Let's a-Go, Mario!

Super Mario 64

There are a number of games that I hold dear to my heart. These are games that, despite other titles coming out, newer and supposedly better titles, I still spent hours, days, months, and more playing these games. They're games like Chrono Trigger, like Borderlands. Games that, for me, defined their genre in a way other, competing titles, simply couldn't. When some asks me, "what's the best game for this genre?" I'll automatically trot these games out because there's simply nothing better.

When it comes to 3D platforming games, there simply isn't a better title than Super Mario 64. Yes, there are prettier games at this point, games with more polish, more gimmicks, more to do and see. But when it comes to simply getting into a platforming game and appreciating an open world to explore as you run, jump, and bop your way through the stages, Super Mario 64 has everyone else beat. Hell, it's better than every single one of its sequels (and the one remake) from Nintendo. Super Mario 64 simply can't be beat.

Loading up the game, even now, reveals so much about how the game expects you to play. Simply put, there's no hand-holding. Nintendo, over the years, has taken to doing more and more extensive tutorials, expecting that players simply can't experience a game for themselves, they have to be told how to play it first. You have to learn about your squirting backpack before you can use it, or you have to be told how to navigate the planets before Mario can shoot off into the galaxy. Cappy has to have long conversations with you simply so you can play the game. Nintendo started doing this kind of excessive over-catering to players with Ocarina of Time, but Super Mario 64 came out just a short few years earlier and it doesn't have any of that cruft. You just get to play.

Go into the opening area, right outside Peach's castle, and the game just lets you run around. You can see how it feels to play the game before you even get into actually having to do anything. It's sly about its guidance, simply leaving you to figure things out for yourself. Once you get into the castle, for example, there aren't a lot of places to go because thee doors are locked by stars. Go into Bob-omb Battlefield, though, and you'll soon find a star. And then more, and soon it'll click that the stars you have can open doors. Nintendo could have given you a side-kick that told you all this, but instead you just get to do it yourself.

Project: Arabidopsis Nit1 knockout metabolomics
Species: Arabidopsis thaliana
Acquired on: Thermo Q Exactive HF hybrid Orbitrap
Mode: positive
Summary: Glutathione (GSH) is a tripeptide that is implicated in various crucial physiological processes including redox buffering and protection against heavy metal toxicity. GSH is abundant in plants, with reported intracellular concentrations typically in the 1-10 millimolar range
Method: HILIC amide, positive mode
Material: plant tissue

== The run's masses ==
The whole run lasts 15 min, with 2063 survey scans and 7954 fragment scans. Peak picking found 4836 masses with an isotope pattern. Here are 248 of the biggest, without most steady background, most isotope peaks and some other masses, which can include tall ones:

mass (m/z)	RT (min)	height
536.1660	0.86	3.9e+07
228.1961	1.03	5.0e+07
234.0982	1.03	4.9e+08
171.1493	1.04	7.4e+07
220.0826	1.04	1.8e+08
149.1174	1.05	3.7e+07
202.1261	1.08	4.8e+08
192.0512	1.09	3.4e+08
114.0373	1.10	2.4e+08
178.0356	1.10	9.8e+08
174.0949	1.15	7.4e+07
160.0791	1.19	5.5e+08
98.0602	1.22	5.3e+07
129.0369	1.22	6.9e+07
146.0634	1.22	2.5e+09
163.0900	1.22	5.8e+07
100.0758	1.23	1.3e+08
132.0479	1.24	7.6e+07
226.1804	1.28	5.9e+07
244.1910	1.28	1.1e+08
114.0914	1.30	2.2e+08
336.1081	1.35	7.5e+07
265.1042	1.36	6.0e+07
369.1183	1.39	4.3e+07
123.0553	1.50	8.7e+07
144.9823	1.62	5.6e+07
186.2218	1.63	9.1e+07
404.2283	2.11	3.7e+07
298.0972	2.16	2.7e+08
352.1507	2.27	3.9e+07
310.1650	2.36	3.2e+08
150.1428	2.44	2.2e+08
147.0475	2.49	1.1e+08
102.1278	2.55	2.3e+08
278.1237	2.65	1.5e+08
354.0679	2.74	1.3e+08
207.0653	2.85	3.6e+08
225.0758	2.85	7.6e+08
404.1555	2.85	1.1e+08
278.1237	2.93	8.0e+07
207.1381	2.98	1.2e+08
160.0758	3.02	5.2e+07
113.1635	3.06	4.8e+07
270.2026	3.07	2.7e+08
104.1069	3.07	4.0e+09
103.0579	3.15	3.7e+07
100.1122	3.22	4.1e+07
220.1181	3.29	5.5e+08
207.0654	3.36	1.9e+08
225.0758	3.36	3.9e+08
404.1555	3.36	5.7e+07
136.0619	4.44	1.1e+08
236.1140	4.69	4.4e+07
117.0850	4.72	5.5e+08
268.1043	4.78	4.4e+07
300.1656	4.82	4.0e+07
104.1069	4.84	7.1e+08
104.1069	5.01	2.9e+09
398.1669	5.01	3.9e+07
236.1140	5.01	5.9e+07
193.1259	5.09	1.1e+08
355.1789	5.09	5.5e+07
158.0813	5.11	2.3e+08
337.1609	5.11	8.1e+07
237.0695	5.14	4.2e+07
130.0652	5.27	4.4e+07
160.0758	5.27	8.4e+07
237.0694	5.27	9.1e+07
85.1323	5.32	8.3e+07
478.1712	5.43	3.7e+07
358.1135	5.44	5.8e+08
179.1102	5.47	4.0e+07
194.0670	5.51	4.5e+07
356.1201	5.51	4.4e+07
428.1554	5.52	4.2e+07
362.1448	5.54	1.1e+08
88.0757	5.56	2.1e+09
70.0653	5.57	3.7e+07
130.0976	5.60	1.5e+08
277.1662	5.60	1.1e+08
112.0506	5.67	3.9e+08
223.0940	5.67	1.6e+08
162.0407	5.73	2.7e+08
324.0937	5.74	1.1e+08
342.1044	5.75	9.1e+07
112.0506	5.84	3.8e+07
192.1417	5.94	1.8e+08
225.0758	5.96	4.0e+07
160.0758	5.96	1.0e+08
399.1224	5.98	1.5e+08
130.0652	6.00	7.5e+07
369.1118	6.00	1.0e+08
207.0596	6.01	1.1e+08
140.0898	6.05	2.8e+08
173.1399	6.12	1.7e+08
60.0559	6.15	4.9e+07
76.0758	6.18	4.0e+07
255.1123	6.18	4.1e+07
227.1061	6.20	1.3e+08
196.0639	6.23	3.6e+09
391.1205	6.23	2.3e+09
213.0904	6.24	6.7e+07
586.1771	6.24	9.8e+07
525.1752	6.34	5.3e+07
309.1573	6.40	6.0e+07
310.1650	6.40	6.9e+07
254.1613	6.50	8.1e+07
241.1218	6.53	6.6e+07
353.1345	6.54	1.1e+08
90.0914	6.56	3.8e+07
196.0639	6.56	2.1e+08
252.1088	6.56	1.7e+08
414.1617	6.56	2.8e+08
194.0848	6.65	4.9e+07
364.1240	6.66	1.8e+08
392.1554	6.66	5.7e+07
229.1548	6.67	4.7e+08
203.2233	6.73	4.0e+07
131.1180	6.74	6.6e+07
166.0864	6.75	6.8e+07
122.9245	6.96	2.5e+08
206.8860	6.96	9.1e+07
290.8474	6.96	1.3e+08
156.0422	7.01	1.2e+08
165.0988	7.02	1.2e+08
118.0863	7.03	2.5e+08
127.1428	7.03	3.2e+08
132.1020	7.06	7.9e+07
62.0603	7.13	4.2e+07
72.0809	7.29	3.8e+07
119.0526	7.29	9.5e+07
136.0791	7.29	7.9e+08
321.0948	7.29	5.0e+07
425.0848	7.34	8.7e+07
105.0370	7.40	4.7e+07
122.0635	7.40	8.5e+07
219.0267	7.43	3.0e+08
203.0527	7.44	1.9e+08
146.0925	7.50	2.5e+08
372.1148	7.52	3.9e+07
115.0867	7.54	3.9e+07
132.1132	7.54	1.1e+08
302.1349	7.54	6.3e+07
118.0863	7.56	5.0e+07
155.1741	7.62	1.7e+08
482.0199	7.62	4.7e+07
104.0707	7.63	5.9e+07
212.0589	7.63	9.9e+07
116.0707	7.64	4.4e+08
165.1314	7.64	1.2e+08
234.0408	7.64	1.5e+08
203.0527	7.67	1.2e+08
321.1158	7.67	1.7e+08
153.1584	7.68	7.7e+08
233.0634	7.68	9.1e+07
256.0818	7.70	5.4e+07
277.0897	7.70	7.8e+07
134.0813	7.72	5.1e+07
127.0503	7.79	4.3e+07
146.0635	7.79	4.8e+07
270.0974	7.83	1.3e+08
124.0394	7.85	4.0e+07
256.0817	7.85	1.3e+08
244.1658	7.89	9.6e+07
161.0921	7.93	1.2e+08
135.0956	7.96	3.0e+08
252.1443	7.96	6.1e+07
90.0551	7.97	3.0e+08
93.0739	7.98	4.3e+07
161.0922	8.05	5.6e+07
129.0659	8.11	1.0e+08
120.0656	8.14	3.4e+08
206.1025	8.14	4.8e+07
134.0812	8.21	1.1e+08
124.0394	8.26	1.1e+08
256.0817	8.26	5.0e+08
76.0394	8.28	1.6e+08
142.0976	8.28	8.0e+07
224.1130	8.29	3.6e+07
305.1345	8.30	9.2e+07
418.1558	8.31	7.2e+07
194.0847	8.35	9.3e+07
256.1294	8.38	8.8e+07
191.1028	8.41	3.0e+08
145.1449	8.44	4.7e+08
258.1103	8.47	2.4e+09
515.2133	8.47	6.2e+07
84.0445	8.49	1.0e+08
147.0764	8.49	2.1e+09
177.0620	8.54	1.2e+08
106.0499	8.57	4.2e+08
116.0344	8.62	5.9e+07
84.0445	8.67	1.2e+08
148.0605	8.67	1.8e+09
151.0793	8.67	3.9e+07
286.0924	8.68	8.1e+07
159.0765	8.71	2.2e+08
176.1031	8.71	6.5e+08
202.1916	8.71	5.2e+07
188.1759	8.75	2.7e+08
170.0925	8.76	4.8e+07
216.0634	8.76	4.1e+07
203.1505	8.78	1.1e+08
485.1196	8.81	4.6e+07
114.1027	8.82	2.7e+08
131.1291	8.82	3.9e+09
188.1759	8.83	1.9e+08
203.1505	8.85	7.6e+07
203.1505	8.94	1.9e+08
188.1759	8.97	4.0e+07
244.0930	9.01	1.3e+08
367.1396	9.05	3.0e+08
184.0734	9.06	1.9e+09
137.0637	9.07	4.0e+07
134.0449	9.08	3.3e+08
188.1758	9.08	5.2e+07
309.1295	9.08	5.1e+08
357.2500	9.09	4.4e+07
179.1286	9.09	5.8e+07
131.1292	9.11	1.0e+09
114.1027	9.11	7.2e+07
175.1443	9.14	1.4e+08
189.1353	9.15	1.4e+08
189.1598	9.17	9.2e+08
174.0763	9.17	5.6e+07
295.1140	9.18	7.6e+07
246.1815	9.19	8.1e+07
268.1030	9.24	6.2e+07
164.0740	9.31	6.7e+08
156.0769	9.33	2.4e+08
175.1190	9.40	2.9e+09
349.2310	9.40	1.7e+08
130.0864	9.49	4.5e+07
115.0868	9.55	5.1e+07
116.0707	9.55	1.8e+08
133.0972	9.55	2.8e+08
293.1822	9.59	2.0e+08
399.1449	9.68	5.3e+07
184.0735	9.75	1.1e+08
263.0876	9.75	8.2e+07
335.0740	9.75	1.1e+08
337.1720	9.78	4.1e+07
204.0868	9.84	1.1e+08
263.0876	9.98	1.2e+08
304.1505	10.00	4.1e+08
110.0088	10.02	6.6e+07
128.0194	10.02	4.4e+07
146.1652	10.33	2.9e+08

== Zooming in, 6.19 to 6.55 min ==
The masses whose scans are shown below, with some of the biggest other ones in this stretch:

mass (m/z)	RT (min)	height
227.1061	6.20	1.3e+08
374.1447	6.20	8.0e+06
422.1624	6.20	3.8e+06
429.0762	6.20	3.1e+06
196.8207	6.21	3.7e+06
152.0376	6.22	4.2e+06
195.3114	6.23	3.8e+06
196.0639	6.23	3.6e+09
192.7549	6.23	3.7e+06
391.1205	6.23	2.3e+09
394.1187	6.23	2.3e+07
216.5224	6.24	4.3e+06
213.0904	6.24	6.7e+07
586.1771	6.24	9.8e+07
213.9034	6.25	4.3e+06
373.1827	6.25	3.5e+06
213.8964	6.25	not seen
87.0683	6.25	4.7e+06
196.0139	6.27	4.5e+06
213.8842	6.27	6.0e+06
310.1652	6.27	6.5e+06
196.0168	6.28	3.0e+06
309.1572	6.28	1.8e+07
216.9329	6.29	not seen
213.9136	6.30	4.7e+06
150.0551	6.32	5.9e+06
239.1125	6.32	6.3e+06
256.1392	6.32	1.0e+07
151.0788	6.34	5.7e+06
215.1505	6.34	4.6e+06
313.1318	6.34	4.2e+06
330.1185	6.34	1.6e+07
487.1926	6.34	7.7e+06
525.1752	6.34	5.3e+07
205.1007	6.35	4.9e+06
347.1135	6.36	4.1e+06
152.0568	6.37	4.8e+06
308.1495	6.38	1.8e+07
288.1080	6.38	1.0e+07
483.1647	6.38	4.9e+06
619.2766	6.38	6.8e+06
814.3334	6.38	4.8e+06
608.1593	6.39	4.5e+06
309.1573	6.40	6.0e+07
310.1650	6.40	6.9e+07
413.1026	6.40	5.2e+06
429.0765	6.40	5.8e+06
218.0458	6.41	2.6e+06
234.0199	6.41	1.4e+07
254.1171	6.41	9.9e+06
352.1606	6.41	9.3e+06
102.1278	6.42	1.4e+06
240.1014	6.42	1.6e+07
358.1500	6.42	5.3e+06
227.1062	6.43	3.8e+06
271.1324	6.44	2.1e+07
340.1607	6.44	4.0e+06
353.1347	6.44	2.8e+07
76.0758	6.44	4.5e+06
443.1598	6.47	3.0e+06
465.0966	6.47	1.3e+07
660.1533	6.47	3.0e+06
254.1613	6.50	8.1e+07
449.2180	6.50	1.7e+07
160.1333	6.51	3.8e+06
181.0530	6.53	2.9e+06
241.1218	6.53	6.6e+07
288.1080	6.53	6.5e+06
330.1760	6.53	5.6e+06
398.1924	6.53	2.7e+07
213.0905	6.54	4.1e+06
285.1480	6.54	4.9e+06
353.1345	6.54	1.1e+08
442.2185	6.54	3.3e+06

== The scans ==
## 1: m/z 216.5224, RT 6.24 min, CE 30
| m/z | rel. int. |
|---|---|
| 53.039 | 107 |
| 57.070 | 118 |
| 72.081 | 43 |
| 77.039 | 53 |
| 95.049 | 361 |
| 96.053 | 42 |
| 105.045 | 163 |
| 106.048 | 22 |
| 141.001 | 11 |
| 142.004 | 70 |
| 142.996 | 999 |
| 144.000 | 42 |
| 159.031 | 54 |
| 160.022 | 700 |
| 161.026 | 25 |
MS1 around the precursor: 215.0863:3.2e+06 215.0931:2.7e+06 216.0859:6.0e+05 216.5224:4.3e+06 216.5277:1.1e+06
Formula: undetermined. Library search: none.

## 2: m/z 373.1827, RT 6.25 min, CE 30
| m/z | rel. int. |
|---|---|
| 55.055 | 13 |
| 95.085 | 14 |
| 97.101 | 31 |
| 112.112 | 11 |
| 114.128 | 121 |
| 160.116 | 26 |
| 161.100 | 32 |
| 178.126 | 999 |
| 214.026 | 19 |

The free nature of the game is also seen in each of the worlds. Very often, every star you can get in the world (or, if we want to be specific, painting) can be grabbed from the start if you know what you're doing. You're free to roam off the beaten path, pick and choose where you go, and the game never stops you once. This is a game designed to give you as much freedom as you can get as you roman its many worlds. Nothing here stops you from doing things your way, not even once, and there's a magic to that the more recent Mario 3D adventures lack.

I think about this as I play games like Super Mario Sunshine and Super Mario Galaxy. Those are games with a similar construction to Super Mario 64: individual areas with a set number of star-like objects to get. But in those games, you have to do one star to unlock the way to thee next. Very few areas provide open access to more than a star at a time, and the areas shift and change depending on the star goal you've selected. It's not free roaming, it's a guided experience, taking something away from the player in the process.